Much of the political turmoil of today can be traced back to the the beginning of the U.S. Constitution. The importance of this historic yet unchanging document continues to grow along with its repercussions. The authors of the Constitution did not anticipate the issues the United States would face today, and so the document must be interpreted within the confines of the year in which it was written.
In their revised edition of Fault Lines in the Constitution, husband-and-wife team Cynthia Levinson and Sanford Levinson take readers back to the creation of this historic document and discuss some of the most important factors affecting our country today—then they offer possible solutions. With two new chapters on presidential pardons and the executive power to hire and fire government officials, the co-authors discuss some of the more controversial issues characterizing today’s political climate and what they mean for the future of this country and the Constitution. Hear from the Levinsons about all the updates for this revised edition in this blog post.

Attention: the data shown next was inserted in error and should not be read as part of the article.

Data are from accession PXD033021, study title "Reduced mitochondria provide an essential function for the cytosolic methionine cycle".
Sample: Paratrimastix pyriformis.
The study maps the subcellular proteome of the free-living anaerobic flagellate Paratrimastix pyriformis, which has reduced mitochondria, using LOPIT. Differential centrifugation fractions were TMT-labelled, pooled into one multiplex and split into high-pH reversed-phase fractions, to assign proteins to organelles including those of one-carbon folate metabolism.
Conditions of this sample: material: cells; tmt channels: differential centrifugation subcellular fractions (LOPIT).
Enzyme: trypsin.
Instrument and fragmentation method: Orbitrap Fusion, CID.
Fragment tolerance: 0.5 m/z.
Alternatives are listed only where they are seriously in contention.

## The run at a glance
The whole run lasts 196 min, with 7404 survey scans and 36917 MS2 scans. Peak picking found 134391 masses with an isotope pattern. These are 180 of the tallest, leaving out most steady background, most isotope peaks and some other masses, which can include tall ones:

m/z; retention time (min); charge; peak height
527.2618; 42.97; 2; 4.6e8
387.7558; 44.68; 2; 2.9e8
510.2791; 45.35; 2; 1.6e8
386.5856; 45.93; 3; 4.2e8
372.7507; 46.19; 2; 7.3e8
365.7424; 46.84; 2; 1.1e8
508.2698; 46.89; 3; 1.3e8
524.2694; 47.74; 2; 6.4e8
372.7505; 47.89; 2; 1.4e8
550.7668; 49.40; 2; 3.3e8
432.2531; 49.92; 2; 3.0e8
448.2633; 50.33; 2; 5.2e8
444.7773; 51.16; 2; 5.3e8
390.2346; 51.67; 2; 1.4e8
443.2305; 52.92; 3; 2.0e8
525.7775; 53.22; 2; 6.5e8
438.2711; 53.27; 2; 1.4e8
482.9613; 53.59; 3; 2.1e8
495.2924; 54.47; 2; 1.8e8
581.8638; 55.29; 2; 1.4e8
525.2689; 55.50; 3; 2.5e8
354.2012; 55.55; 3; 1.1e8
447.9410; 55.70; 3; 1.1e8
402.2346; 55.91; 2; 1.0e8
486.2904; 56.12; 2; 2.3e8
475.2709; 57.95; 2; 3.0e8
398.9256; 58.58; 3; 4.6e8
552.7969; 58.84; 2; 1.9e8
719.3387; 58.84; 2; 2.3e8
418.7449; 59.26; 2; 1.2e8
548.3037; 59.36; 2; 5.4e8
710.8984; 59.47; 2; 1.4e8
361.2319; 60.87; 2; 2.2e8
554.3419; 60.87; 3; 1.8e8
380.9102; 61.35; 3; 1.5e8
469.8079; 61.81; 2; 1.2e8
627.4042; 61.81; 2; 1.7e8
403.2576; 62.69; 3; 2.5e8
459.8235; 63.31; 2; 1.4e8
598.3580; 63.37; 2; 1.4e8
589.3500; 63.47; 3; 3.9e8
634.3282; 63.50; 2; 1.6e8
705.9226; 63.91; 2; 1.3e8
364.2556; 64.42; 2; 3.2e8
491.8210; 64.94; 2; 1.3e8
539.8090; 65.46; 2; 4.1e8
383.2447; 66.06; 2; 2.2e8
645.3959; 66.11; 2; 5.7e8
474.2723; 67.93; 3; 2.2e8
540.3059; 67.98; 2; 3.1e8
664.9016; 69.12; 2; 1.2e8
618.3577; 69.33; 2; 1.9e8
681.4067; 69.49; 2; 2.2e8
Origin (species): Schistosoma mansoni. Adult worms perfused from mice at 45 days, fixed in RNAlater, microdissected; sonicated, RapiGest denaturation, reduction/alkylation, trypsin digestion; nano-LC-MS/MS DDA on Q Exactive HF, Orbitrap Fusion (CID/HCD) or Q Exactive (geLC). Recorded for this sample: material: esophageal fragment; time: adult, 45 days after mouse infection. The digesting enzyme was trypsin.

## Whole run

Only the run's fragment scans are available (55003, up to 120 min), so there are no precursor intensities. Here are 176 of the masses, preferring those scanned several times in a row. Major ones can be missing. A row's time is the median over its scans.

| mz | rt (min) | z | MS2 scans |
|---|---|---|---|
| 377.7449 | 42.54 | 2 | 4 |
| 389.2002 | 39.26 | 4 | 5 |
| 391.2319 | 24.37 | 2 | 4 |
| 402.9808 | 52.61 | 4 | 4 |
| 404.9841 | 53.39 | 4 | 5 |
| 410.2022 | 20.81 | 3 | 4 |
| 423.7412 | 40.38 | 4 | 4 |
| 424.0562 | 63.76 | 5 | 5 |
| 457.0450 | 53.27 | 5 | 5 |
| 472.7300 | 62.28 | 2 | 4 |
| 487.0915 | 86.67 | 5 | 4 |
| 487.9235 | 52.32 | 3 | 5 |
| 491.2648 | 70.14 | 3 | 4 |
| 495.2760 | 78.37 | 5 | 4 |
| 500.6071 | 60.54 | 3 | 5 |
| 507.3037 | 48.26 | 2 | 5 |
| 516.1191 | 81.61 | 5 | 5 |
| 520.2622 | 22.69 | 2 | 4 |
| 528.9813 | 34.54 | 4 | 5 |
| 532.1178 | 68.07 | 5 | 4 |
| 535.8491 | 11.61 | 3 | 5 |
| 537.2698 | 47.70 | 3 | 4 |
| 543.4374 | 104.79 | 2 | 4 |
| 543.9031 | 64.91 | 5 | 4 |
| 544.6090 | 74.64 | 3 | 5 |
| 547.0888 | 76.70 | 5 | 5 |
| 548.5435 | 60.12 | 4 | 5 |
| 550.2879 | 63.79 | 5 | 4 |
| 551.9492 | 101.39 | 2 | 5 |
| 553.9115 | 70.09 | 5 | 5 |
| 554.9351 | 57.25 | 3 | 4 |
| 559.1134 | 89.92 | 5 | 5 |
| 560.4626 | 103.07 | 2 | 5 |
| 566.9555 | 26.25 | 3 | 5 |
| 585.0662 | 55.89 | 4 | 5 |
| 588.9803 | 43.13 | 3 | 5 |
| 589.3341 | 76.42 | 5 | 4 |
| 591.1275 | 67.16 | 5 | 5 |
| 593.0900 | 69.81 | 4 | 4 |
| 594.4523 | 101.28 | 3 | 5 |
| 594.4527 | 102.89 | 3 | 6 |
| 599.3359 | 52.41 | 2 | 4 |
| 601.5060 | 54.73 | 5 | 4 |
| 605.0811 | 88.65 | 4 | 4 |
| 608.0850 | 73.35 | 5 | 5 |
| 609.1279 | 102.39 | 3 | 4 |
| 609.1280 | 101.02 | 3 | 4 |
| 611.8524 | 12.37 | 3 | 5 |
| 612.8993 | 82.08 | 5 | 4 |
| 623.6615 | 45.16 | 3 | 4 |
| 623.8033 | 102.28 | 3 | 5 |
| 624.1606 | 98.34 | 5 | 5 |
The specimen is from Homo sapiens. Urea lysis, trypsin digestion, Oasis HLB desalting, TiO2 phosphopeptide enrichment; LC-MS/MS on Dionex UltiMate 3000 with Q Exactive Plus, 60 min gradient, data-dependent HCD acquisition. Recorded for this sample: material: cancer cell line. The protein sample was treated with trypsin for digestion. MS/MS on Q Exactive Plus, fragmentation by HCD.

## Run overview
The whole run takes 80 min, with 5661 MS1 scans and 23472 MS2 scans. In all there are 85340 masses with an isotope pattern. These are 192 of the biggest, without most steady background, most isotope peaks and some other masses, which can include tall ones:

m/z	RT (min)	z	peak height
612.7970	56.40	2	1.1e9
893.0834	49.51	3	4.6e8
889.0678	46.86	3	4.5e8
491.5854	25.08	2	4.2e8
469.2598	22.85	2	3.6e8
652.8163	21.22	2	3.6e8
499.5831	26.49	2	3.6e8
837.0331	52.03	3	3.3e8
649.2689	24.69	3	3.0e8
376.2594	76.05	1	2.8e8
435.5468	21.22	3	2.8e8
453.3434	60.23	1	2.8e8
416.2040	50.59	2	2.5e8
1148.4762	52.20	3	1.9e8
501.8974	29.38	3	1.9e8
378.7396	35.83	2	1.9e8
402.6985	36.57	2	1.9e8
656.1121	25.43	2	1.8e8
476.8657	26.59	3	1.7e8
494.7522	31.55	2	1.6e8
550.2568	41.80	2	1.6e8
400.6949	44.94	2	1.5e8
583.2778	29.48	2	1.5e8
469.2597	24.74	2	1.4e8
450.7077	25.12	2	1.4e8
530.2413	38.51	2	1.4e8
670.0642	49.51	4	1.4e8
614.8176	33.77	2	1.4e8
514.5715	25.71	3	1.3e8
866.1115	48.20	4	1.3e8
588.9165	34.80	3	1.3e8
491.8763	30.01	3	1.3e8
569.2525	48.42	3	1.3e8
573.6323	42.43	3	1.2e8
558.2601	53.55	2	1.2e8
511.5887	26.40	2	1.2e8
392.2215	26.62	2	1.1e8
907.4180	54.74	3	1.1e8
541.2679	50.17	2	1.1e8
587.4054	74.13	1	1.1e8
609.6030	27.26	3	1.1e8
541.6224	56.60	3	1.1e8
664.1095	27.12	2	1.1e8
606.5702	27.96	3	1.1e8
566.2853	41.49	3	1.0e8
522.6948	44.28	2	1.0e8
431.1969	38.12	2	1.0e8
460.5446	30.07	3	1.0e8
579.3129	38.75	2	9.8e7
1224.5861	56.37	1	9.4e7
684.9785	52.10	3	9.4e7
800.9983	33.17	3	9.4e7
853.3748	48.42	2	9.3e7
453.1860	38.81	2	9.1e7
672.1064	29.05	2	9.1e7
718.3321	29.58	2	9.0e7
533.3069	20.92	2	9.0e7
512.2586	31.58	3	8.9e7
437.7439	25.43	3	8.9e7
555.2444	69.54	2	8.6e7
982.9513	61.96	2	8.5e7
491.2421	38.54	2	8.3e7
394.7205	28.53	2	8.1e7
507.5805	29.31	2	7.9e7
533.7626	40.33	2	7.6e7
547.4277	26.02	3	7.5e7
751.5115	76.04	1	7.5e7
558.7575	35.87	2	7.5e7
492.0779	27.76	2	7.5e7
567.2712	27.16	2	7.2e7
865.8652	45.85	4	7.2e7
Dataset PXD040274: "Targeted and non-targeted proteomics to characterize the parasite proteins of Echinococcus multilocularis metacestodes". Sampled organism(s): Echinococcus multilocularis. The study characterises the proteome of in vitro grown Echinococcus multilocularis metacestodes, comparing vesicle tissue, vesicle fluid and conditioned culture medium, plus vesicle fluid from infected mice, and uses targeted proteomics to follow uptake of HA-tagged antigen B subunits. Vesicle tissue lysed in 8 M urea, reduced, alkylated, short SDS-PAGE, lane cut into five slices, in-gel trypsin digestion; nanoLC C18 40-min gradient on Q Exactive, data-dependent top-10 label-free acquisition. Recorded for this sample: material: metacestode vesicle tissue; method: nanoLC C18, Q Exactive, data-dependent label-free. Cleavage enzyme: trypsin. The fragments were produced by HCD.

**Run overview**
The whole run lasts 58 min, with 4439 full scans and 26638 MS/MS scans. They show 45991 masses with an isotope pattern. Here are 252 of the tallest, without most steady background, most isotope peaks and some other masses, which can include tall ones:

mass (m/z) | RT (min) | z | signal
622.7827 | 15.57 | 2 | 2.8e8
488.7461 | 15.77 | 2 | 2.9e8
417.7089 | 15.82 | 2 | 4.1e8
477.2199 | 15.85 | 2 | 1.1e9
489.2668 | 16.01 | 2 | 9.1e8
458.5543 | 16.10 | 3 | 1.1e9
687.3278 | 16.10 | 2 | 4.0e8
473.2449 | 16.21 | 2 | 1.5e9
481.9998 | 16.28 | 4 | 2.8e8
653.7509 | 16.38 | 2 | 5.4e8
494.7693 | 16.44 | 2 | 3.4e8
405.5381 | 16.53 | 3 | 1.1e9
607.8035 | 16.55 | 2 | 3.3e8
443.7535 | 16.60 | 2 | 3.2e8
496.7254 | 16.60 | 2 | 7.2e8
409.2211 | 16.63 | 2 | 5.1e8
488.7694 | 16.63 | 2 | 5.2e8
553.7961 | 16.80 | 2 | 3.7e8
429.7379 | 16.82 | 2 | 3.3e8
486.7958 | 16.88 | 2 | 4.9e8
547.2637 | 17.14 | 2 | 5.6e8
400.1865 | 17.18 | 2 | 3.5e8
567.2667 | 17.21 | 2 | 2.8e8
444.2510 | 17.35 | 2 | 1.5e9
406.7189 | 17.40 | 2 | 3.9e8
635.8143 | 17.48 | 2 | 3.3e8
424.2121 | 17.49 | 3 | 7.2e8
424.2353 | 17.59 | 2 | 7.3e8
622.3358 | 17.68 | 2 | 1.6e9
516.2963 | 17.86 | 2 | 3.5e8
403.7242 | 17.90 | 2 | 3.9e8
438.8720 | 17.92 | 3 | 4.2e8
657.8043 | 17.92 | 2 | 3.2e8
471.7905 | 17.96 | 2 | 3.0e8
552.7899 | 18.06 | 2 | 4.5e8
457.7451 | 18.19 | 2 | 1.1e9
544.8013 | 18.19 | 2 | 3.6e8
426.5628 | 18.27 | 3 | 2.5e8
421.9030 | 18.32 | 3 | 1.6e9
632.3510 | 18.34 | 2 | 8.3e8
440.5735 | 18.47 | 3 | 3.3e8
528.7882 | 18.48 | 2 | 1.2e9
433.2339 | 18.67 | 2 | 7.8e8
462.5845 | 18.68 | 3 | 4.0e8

Co-authors Cynthia and Sanford Levinson encourage the continued discussion and debate of contemporary issues among readers of all ages. Join the conversation surrounding the continual and consistent repercussions we are experiencing from the Constitution today on the Fault Lines in the Constitution blog.
“It’s an excellent introduction to the strengths and weaknesses of our founding document and is especially enlightening for those who don’t yet understand how our government is supposed to work.” —Laurie Halse Anderson, New York Times
“This provocative and fascinating book brought the Constitution to life for me and made me question my deepest assumptions about our country. The questions it raises became an essential part of the debate in my play What the Constitution Means to Me, and I wish every student in America would read it.” —Heidi Schreck, playwright & creator of Pulitzer Prize finalist What the Constitution Means to Me
“A fascinating, thoughtful, and provocative look at what in the Constitution keeps the United States from being ‘a more perfect union.’” ―Kirkus Reviews, STARRED REVIEW
“Insightful… Essential for class discussions, debate teams, and reports.” ―School Library Journal, STARRED REVIEW
“Lately there’s been dismay that civics, government, and history have taken a backseat in classrooms. This smartly conceived book goes a long way toward reintroducing students to those subjects….” ―Booklist, STARRED REVIEW
“Thought-provoking and exceptionally topical…” ―Publishers Weekly, STARRED REVIEW